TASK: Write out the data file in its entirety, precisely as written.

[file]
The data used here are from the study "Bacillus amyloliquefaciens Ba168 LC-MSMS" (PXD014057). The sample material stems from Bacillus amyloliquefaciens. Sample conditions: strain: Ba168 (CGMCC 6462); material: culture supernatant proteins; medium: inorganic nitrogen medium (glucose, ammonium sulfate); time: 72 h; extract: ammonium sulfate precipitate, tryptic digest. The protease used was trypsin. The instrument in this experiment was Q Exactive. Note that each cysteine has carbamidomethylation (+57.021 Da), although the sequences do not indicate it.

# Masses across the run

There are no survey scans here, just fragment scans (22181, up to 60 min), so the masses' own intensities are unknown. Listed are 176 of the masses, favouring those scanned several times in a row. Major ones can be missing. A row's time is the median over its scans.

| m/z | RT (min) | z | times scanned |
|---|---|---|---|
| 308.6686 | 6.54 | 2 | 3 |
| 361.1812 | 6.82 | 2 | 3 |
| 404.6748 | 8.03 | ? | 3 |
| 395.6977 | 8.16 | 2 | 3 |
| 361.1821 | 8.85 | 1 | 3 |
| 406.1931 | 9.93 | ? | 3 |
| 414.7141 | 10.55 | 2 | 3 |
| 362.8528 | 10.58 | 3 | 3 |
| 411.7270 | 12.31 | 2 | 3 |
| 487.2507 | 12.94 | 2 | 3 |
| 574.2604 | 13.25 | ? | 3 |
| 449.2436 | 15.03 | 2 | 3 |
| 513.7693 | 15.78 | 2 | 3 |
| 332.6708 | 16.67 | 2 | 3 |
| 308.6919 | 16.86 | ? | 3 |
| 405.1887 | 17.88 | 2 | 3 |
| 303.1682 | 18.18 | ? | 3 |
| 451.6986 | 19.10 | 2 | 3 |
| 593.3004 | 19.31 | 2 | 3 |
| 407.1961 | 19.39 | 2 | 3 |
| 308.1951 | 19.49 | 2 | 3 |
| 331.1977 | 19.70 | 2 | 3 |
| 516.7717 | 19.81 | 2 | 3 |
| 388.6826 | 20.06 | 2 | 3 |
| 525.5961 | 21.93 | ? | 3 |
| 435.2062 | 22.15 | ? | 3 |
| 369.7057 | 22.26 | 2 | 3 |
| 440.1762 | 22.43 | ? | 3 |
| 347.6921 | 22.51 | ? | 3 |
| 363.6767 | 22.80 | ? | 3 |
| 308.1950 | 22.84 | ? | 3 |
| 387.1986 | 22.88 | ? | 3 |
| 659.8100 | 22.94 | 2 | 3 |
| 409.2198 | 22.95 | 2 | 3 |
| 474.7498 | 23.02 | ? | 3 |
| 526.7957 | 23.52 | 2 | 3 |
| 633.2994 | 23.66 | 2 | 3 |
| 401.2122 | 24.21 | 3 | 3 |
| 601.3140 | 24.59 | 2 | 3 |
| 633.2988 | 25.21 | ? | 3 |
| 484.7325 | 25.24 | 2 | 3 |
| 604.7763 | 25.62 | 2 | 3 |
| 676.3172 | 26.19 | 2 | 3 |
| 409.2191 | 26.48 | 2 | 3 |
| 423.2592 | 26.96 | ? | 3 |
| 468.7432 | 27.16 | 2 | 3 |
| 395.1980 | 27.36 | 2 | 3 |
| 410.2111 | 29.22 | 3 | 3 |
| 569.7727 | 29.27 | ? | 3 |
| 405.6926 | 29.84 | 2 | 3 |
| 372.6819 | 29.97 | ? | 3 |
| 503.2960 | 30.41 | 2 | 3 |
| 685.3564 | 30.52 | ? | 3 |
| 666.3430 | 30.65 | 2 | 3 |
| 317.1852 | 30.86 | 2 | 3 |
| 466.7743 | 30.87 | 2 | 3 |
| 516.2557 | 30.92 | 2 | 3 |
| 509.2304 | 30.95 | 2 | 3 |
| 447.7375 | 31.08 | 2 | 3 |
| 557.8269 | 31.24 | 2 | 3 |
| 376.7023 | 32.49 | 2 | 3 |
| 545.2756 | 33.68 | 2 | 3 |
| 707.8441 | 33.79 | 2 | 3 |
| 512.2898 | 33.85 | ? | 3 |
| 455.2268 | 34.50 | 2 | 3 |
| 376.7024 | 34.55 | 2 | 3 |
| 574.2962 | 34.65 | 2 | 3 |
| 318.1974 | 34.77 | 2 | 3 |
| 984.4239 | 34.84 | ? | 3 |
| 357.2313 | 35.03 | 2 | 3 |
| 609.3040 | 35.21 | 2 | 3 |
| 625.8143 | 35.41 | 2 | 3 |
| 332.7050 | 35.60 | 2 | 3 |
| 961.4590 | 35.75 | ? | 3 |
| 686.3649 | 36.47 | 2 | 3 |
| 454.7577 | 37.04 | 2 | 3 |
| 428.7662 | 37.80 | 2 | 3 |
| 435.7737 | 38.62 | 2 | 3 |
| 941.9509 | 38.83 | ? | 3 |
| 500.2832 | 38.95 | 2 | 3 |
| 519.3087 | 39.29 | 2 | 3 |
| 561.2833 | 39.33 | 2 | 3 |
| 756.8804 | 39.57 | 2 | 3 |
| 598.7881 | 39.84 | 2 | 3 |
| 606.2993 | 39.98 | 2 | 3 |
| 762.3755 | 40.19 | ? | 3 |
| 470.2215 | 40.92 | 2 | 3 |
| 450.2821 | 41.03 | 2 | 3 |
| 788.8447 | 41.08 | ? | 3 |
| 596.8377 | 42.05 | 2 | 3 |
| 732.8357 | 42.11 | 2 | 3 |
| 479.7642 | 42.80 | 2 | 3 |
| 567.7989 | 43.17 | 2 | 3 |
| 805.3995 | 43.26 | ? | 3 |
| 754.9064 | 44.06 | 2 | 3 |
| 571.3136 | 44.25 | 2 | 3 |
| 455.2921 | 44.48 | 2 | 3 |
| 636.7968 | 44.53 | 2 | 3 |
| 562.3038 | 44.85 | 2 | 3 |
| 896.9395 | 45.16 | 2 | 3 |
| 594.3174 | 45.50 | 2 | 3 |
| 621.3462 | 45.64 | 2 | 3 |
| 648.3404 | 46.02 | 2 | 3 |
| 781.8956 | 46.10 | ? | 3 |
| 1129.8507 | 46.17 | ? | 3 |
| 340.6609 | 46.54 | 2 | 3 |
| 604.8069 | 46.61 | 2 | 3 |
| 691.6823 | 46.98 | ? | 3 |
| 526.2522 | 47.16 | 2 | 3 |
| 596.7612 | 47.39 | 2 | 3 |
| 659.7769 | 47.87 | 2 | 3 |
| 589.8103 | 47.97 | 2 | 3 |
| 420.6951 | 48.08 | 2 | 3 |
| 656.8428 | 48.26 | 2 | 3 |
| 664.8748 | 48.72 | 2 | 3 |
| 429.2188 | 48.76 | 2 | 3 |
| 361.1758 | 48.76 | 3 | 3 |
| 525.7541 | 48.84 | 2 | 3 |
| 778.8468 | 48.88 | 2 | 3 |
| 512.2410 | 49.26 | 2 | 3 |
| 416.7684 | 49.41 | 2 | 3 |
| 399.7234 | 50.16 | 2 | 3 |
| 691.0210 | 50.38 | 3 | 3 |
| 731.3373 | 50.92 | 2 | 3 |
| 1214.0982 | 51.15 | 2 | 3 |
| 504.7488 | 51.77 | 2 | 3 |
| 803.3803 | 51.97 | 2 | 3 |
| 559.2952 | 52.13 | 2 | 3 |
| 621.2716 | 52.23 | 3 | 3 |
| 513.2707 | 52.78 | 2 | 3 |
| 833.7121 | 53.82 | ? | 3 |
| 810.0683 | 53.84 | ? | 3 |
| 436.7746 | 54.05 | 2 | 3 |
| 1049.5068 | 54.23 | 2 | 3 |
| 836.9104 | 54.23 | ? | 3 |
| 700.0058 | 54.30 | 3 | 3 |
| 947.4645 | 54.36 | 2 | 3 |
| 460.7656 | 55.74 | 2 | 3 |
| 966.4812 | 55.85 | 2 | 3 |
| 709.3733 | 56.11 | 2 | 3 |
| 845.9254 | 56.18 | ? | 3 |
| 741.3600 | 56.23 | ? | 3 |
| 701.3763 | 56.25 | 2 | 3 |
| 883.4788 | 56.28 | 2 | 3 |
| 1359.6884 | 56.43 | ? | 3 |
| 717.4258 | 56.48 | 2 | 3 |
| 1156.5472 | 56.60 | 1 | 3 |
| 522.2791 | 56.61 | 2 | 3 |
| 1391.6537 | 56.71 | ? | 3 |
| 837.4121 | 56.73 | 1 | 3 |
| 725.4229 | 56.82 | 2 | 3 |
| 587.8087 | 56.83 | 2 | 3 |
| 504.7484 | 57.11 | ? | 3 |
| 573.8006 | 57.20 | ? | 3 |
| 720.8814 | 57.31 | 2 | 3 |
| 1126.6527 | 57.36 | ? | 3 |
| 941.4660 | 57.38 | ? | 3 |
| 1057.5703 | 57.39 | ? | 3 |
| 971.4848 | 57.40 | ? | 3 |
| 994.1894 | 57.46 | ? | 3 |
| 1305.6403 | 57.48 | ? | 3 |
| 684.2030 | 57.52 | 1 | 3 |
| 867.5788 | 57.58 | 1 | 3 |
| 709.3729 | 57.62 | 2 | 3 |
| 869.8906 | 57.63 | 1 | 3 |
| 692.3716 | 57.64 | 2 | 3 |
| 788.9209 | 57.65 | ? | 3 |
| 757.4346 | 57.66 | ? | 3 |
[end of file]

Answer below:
The data used here are from the study "Bacillus amyloliquefaciens Ba168 LC-MSMS" (PXD014057). The sample material stems from Bacillus amyloliquefaciens. Sample conditions: strain: Ba168 (CGMCC 6462); material: culture supernatant proteins; medium: inorganic nitrogen medium (glucose, ammonium sulfate); time: 72 h; extract: ammonium sulfate precipitate, tryptic digest. The protease used was trypsin. The instrument in this experiment was Q Exactive. Note that each cysteine has carbamidomethylation (+57.021 Da), although the sequences do not indicate it.

# Masses across the run

There are no survey scans here, just fragment scans (22181, up to 60 min), so the masses' own intensities are unknown. Listed are 176 of the masses, favouring those scanned several times in a row. Major ones can be missing. A row's time is the median over its scans.

| m/z | RT (min) | z | times scanned |
|---|---|---|---|
| 308.6686 | 6.54 | 2 | 3 |
| 361.1812 | 6.82 | 2 | 3 |
| 404.6748 | 8.03 | ? | 3 |
| 395.6977 | 8.16 | 2 | 3 |
| 361.1821 | 8.85 | 1 | 3 |
| 406.1931 | 9.93 | ? | 3 |
| 414.7141 | 10.55 | 2 | 3 |
| 362.8528 | 10.58 | 3 | 3 |
| 411.7270 | 12.31 | 2 | 3 |
| 487.2507 | 12.94 | 2 | 3 |
| 574.2604 | 13.25 | ? | 3 |
| 449.2436 | 15.03 | 2 | 3 |
| 513.7693 | 15.78 | 2 | 3 |
| 332.6708 | 16.67 | 2 | 3 |
| 308.6919 | 16.86 | ? | 3 |
| 405.1887 | 17.88 | 2 | 3 |
| 303.1682 | 18.18 | ? | 3 |
| 451.6986 | 19.10 | 2 | 3 |
| 593.3004 | 19.31 | 2 | 3 |
| 407.1961 | 19.39 | 2 | 3 |
| 308.1951 | 19.49 | 2 | 3 |
| 331.1977 | 19.70 | 2 | 3 |
| 516.7717 | 19.81 | 2 | 3 |
| 388.6826 | 20.06 | 2 | 3 |
| 525.5961 | 21.93 | ? | 3 |
| 435.2062 | 22.15 | ? | 3 |
| 369.7057 | 22.26 | 2 | 3 |
| 440.1762 | 22.43 | ? | 3 |
| 347.6921 | 22.51 | ? | 3 |
| 363.6767 | 22.80 | ? | 3 |
| 308.1950 | 22.84 | ? | 3 |
| 387.1986 | 22.88 | ? | 3 |
| 659.8100 | 22.94 | 2 | 3 |
| 409.2198 | 22.95 | 2 | 3 |
| 474.7498 | 23.02 | ? | 3 |
| 526.7957 | 23.52 | 2 | 3 |
| 633.2994 | 23.66 | 2 | 3 |
| 401.2122 | 24.21 | 3 | 3 |
| 601.3140 | 24.59 | 2 | 3 |
| 633.2988 | 25.21 | ? | 3 |
| 484.7325 | 25.24 | 2 | 3 |
| 604.7763 | 25.62 | 2 | 3 |
| 676.3172 | 26.19 | 2 | 3 |
| 409.2191 | 26.48 | 2 | 3 |
| 423.2592 | 26.96 | ? | 3 |
| 468.7432 | 27.16 | 2 | 3 |
| 395.1980 | 27.36 | 2 | 3 |
| 410.2111 | 29.22 | 3 | 3 |
| 569.7727 | 29.27 | ? | 3 |
| 405.6926 | 29.84 | 2 | 3 |
| 372.6819 | 29.97 | ? | 3 |
| 503.2960 | 30.41 | 2 | 3 |
| 685.3564 | 30.52 | ? | 3 |
| 666.3430 | 30.65 | 2 | 3 |
| 317.1852 | 30.86 | 2 | 3 |
| 466.7743 | 30.87 | 2 | 3 |
| 516.2557 | 30.92 | 2 | 3 |
| 509.2304 | 30.95 | 2 | 3 |
| 447.7375 | 31.08 | 2 | 3 |
| 557.8269 | 31.24 | 2 | 3 |
| 376.7023 | 32.49 | 2 | 3 |
| 545.2756 | 33.68 | 2 | 3 |
| 707.8441 | 33.79 | 2 | 3 |
| 512.2898 | 33.85 | ? | 3 |
| 455.2268 | 34.50 | 2 | 3 |
| 376.7024 | 34.55 | 2 | 3 |
| 574.2962 | 34.65 | 2 | 3 |
| 318.1974 | 34.77 | 2 | 3 |
| 984.4239 | 34.84 | ? | 3 |
| 357.2313 | 35.03 | 2 | 3 |
| 609.3040 | 35.21 | 2 | 3 |
| 625.8143 | 35.41 | 2 | 3 |
| 332.7050 | 35.60 | 2 | 3 |
| 961.4590 | 35.75 | ? | 3 |
| 686.3649 | 36.47 | 2 | 3 |
| 454.7577 | 37.04 | 2 | 3 |
| 428.7662 | 37.80 | 2 | 3 |
| 435.7737 | 38.62 | 2 | 3 |
| 941.9509 | 38.83 | ? | 3 |
| 500.2832 | 38.95 | 2 | 3 |
| 519.3087 | 39.29 | 2 | 3 |
| 561.2833 | 39.33 | 2 | 3 |
| 756.8804 | 39.57 | 2 | 3 |
| 598.7881 | 39.84 | 2 | 3 |
| 606.2993 | 39.98 | 2 | 3 |
| 762.3755 | 40.19 | ? | 3 |
| 470.2215 | 40.92 | 2 | 3 |
| 450.2821 | 41.03 | 2 | 3 |
| 788.8447 | 41.08 | ? | 3 |
| 596.8377 | 42.05 | 2 | 3 |
| 732.8357 | 42.11 | 2 | 3 |
| 479.7642 | 42.80 | 2 | 3 |
| 567.7989 | 43.17 | 2 | 3 |
| 805.3995 | 43.26 | ? | 3 |
| 754.9064 | 44.06 | 2 | 3 |
| 571.3136 | 44.25 | 2 | 3 |
| 455.2921 | 44.48 | 2 | 3 |
| 636.7968 | 44.53 | 2 | 3 |
| 562.3038 | 44.85 | 2 | 3 |
| 896.9395 | 45.16 | 2 | 3 |
| 594.3174 | 45.50 | 2 | 3 |
| 621.3462 | 45.64 | 2 | 3 |
| 648.3404 | 46.02 | 2 | 3 |
| 781.8956 | 46.10 | ? | 3 |
| 1129.8507 | 46.17 | ? | 3 |
| 340.6609 | 46.54 | 2 | 3 |
| 604.8069 | 46.61 | 2 | 3 |
| 691.6823 | 46.98 | ? | 3 |
| 526.2522 | 47.16 | 2 | 3 |
| 596.7612 | 47.39 | 2 | 3 |
| 659.7769 | 47.87 | 2 | 3 |
| 589.8103 | 47.97 | 2 | 3 |
| 420.6951 | 48.08 | 2 | 3 |
| 656.8428 | 48.26 | 2 | 3 |
| 664.8748 | 48.72 | 2 | 3 |
| 429.2188 | 48.76 | 2 | 3 |
| 361.1758 | 48.76 | 3 | 3 |
| 525.7541 | 48.84 | 2 | 3 |
| 778.8468 | 48.88 | 2 | 3 |
| 512.2410 | 49.26 | 2 | 3 |
| 416.7684 | 49.41 | 2 | 3 |
| 399.7234 | 50.16 | 2 | 3 |
| 691.0210 | 50.38 | 3 | 3 |
| 731.3373 | 50.92 | 2 | 3 |
| 1214.0982 | 51.15 | 2 | 3 |
| 504.7488 | 51.77 | 2 | 3 |
| 803.3803 | 51.97 | 2 | 3 |
| 559.2952 | 52.13 | 2 | 3 |
| 621.2716 | 52.23 | 3 | 3 |
| 513.2707 | 52.78 | 2 | 3 |
| 833.7121 | 53.82 | ? | 3 |
| 810.0683 | 53.84 | ? | 3 |
| 436.7746 | 54.05 | 2 | 3 |
| 1049.5068 | 54.23 | 2 | 3 |
| 836.9104 | 54.23 | ? | 3 |
| 700.0058 | 54.30 | 3 | 3 |
| 947.4645 | 54.36 | 2 | 3 |
| 460.7656 | 55.74 | 2 | 3 |
| 966.4812 | 55.85 | 2 | 3 |
| 709.3733 | 56.11 | 2 | 3 |
| 845.9254 | 56.18 | ? | 3 |
| 741.3600 | 56.23 | ? | 3 |
| 701.3763 | 56.25 | 2 | 3 |
| 883.4788 | 56.28 | 2 | 3 |
| 1359.6884 | 56.43 | ? | 3 |
| 717.4258 | 56.48 | 2 | 3 |
| 1156.5472 | 56.60 | 1 | 3 |
| 522.2791 | 56.61 | 2 | 3 |
| 1391.6537 | 56.71 | ? | 3 |
| 837.4121 | 56.73 | 1 | 3 |
| 725.4229 | 56.82 | 2 | 3 |
| 587.8087 | 56.83 | 2 | 3 |
| 504.7484 | 57.11 | ? | 3 |
| 573.8006 | 57.20 | ? | 3 |
| 720.8814 | 57.31 | 2 | 3 |
| 1126.6527 | 57.36 | ? | 3 |
| 941.4660 | 57.38 | ? | 3 |
| 1057.5703 | 57.39 | ? | 3 |
| 971.4848 | 57.40 | ? | 3 |
| 994.1894 | 57.46 | ? | 3 |
| 1305.6403 | 57.48 | ? | 3 |
| 684.2030 | 57.52 | 1 | 3 |
| 867.5788 | 57.58 | 1 | 3 |
| 709.3729 | 57.62 | 2 | 3 |
| 869.8906 | 57.63 | 1 | 3 |
| 692.3716 | 57.64 | 2 | 3 |
| 788.9209 | 57.65 | ? | 3 |
| 757.4346 | 57.66 | ? | 3 |